The Hesbaye (French), or Haspengouw (Dutch, in Latin: Hasbania or Haspinga) is a geophysical region in Belgium, mainly defining the southern part of the province of Limburg. Other parts are also found in neighbouring provinces: northwestern Liège, southeastern Flemish Brabant and northeastern Walloon Brabant. The Limburgish portion consists the cities of Tongeren, Sint-Truiden, Bilzen and Borgloon, the Flemish Brabant portion includes Tienen, Landen and Zoutleeuw, the Walloon Brabant portion includes Jodoigne and in Liège the towns Hannut and Waremme.
Geographically, Hesbaye borders on two similar regions of rolling hills: to the west Hageland, to the south, on the other side of the river Meuse (Dutch: Maas), Condroz. To the north it borders on the flat sandy Campine (Dutch: Kempen) region. To the south and east it borders on the valley of the Meuse.
The fertile ground of this region's rolling countryside is mainly used for agricultural purposes, and in this context it is often divided into two divisions, with the boundary running through Sint-Truiden, Borgloon and Tongeren. The northern "Humid" (Dutch Vochtig) part has a high water table and many springs; it is by far the main fruit growing area of Belgium, as well as home to some of the most northerly vineyards in Belgium. The southern "Dry" division is somewhat more fertile and the ground water sinks more easily; in this region sugar beet, chicory, flax, rapeseed and grains (90% of which is wheat and barley) are cultivated.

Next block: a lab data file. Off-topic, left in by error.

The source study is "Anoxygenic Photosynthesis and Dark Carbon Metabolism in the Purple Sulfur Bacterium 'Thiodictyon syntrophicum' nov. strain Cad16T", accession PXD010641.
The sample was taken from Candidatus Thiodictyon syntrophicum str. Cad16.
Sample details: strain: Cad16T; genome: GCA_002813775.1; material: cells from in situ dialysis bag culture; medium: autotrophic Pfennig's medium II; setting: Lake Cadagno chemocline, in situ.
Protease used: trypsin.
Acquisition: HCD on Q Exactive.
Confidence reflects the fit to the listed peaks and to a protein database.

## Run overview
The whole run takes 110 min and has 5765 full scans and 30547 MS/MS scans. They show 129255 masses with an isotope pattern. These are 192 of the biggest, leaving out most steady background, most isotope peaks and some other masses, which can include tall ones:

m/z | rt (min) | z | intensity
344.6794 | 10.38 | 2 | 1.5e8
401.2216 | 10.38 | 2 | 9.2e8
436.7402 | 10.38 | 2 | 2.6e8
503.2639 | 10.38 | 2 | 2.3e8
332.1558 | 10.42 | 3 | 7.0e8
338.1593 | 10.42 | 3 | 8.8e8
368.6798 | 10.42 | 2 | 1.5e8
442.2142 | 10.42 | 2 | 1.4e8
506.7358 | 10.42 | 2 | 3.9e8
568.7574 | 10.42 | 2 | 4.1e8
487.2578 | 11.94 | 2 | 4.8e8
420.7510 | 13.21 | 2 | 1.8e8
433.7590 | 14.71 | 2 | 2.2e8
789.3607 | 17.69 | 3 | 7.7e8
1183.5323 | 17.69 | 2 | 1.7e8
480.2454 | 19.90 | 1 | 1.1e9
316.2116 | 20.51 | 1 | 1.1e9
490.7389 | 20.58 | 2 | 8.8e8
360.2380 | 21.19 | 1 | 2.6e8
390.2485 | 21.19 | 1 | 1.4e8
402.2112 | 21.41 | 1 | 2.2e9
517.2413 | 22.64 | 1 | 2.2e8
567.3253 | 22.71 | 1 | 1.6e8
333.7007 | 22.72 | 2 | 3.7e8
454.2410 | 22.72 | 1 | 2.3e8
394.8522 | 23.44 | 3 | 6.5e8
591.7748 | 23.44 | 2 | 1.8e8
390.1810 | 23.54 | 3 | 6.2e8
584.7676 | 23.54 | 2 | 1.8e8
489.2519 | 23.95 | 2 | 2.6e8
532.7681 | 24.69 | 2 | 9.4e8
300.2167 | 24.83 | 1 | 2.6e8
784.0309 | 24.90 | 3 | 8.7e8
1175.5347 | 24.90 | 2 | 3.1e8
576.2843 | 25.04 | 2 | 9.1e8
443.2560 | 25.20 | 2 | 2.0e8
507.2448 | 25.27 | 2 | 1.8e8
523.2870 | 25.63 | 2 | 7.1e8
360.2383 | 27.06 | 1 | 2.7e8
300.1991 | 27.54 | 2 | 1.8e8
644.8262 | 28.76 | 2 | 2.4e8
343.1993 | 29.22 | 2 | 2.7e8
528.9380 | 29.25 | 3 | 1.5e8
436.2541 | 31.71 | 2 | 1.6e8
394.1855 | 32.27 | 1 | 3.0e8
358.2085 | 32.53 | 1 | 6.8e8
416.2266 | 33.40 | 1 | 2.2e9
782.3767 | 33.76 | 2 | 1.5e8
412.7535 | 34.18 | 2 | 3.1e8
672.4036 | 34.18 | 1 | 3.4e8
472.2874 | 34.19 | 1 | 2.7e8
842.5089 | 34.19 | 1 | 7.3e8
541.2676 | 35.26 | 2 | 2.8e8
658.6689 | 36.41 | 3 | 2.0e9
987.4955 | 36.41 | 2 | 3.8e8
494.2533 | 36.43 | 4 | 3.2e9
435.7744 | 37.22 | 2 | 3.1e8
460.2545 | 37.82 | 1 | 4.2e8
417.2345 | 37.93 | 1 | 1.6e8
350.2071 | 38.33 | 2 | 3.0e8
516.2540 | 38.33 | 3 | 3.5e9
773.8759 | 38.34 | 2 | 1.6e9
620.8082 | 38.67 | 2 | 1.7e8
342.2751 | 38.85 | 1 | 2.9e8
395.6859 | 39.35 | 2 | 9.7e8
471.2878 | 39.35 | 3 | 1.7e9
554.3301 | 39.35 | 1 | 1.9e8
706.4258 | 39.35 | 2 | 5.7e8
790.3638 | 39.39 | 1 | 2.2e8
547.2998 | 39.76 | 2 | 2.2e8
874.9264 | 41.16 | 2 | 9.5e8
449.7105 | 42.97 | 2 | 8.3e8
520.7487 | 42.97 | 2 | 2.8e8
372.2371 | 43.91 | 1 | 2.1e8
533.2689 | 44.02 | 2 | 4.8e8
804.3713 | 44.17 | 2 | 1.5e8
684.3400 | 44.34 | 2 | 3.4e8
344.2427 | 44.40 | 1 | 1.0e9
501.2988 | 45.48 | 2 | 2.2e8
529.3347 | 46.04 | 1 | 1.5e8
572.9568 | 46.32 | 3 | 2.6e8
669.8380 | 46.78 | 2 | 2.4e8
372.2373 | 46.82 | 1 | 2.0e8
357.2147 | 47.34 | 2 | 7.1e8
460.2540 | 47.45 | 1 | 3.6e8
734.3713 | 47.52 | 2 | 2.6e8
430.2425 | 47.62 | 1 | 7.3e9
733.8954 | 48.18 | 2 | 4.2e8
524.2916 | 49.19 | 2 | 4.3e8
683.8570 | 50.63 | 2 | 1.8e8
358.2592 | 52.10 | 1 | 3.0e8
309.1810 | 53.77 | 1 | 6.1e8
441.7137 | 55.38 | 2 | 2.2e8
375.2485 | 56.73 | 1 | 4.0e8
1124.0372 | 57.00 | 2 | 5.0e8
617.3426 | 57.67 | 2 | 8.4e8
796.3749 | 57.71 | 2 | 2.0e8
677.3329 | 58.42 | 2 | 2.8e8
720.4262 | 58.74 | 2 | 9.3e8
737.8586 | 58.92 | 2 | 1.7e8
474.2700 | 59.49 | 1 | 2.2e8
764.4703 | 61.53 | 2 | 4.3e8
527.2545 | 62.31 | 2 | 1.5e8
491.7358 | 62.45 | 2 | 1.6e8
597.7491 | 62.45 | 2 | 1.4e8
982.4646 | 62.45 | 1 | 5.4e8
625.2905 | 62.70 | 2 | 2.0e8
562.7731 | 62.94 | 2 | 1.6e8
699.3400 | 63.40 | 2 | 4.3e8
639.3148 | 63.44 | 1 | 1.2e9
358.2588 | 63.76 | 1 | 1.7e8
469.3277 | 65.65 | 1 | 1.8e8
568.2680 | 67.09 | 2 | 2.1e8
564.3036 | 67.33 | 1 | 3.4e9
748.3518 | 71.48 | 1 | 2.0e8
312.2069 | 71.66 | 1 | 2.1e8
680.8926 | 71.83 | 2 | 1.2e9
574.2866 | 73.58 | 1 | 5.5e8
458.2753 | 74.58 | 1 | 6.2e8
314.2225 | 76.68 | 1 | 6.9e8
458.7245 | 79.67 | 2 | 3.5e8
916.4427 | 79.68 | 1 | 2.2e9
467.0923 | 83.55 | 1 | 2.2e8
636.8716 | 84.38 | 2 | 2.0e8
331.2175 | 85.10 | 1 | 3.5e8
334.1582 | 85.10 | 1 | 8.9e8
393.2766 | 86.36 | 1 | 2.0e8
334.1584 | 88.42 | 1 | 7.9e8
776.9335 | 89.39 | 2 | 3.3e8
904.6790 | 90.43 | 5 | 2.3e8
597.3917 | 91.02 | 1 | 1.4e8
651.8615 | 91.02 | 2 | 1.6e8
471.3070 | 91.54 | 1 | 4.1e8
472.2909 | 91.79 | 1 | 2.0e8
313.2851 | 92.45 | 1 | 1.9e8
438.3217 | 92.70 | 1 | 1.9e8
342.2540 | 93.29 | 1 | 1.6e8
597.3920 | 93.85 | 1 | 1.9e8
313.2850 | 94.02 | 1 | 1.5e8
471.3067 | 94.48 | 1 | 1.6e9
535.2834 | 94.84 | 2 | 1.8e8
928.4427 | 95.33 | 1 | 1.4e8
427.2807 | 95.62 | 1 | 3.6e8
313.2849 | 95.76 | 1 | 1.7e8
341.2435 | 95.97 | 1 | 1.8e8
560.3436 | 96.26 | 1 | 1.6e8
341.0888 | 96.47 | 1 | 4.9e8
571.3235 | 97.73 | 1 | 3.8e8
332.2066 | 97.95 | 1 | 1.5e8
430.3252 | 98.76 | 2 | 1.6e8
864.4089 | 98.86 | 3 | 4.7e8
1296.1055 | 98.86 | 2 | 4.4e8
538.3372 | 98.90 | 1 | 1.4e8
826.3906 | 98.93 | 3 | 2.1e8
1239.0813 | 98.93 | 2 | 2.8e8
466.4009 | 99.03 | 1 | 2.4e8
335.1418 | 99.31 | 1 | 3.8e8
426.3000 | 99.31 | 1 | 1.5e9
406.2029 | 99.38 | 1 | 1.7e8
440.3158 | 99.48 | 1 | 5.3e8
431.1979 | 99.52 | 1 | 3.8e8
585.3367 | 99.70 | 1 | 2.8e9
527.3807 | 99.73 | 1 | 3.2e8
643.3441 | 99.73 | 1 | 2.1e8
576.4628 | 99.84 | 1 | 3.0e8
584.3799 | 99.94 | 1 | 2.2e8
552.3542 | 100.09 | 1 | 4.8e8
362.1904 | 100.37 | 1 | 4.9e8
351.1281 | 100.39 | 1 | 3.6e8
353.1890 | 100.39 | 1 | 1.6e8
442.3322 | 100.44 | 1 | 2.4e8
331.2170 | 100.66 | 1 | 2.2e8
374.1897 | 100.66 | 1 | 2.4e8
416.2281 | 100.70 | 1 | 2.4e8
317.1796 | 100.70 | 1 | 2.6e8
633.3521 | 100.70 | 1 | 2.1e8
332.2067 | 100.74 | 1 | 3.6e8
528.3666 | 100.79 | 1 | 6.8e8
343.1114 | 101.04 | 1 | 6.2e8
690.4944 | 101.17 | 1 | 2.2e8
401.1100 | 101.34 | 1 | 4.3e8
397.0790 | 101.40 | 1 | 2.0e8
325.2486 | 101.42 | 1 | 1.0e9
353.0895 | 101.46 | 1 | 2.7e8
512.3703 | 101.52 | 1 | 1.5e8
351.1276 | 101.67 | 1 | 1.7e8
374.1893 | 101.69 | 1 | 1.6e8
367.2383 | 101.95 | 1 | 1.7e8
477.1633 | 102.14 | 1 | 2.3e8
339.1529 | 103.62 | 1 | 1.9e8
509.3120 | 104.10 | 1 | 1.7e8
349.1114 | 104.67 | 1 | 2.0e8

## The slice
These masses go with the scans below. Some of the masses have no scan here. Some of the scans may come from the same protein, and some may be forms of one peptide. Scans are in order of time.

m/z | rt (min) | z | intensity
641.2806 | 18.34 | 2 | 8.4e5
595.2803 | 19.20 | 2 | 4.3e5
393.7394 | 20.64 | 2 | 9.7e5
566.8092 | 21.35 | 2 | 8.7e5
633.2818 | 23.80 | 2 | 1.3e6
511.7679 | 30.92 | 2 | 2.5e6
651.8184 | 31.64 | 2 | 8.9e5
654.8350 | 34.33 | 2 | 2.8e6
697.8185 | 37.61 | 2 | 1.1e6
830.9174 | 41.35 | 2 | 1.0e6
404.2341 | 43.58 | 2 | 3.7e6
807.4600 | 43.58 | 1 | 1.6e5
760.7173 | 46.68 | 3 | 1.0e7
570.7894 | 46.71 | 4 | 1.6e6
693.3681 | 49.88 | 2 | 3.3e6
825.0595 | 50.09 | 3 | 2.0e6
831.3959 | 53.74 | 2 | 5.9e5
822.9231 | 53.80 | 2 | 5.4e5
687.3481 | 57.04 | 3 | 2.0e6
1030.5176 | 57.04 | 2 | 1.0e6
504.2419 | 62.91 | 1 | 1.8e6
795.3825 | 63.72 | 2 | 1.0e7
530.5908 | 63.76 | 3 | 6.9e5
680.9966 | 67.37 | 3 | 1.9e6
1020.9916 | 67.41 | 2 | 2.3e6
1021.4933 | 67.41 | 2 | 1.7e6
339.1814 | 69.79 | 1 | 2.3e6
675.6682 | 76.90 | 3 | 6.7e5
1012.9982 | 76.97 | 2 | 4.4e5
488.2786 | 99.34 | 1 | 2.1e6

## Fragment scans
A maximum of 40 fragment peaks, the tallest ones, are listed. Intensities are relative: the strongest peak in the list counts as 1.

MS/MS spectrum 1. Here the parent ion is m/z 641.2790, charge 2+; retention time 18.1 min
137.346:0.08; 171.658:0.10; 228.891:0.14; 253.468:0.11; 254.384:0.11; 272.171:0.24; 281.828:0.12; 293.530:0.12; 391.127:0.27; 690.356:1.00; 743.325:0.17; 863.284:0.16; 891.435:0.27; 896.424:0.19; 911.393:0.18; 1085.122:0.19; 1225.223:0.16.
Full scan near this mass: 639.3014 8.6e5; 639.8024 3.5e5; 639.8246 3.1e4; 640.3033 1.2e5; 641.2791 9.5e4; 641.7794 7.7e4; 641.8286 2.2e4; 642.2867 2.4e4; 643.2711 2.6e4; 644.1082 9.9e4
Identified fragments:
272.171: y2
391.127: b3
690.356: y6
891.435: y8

From the seventh century Hesbaye was an important fief in the northwestern marches of the Merovingian kingdom of Austrasia. It lay in "that region where the western foreland of the Eifel meets the south-western fringe of silva carbonaria, a woodland frequently mentioned in Frankish historiography." The Merovingian county was consolidated from the old mark Haspinga of which the final -ga element survives in the -gouw of the modern Dutch name: Gau (plural Gaue) was an old Frankish term for a political division, equivalent in its etymology to the French pays.
Hesbines (confusingly spelled Hispania in some old documents) was perhaps set apart for Lambertus (born 640), son of Guerin, count of Poitiers (ca. 612 in Austrasia, – 677/87). It was mentioned in the division of territories between Charles the Bald and Louis the German in 870 in the Treaty of Meerssen. In 1040, the Emperor Henry III gave the fief to the prince-bishop Nithard of Liège who integrated it with the Prince-Bishopric of Liège.
Today Hesbaie continues to be rural, with many small villages. Théo Brulard, La Hesbaye. Étude géographique d'économie rurale (Louvain) 1962, attempted to disengage the original aspect of the region from its open, deforested agricultural aspect of modern times, characterising Hesbaie as a human region rather than a natural one.
- Graesse, Johann Georg Theodor / Benedict, Friedrich: Orbis latinus, Lexikon lateinischer geographischer Namen des Mittelalters und der Neuzeit, Großausg. / bearb. und hrsg. von Helmut Plechl ..., Bd.: 2, E - M, Braunschweig, 1972, pg. 214
- "Vlaams infocentrum land- en tuinbouw - Zeg nooit Vochtig-Haspengouw tegen Droog-Haspengouw - VILT". Vilt.be. 2006-07-22. Retrieved 2014-07-10.
- Rolf Badenhausen, "Merovingians by the Svava?" Identifying Didrek of the Old Swedish Thidrekssaga with Theuderich, son of Clovis; includes Geographic glossary of placenames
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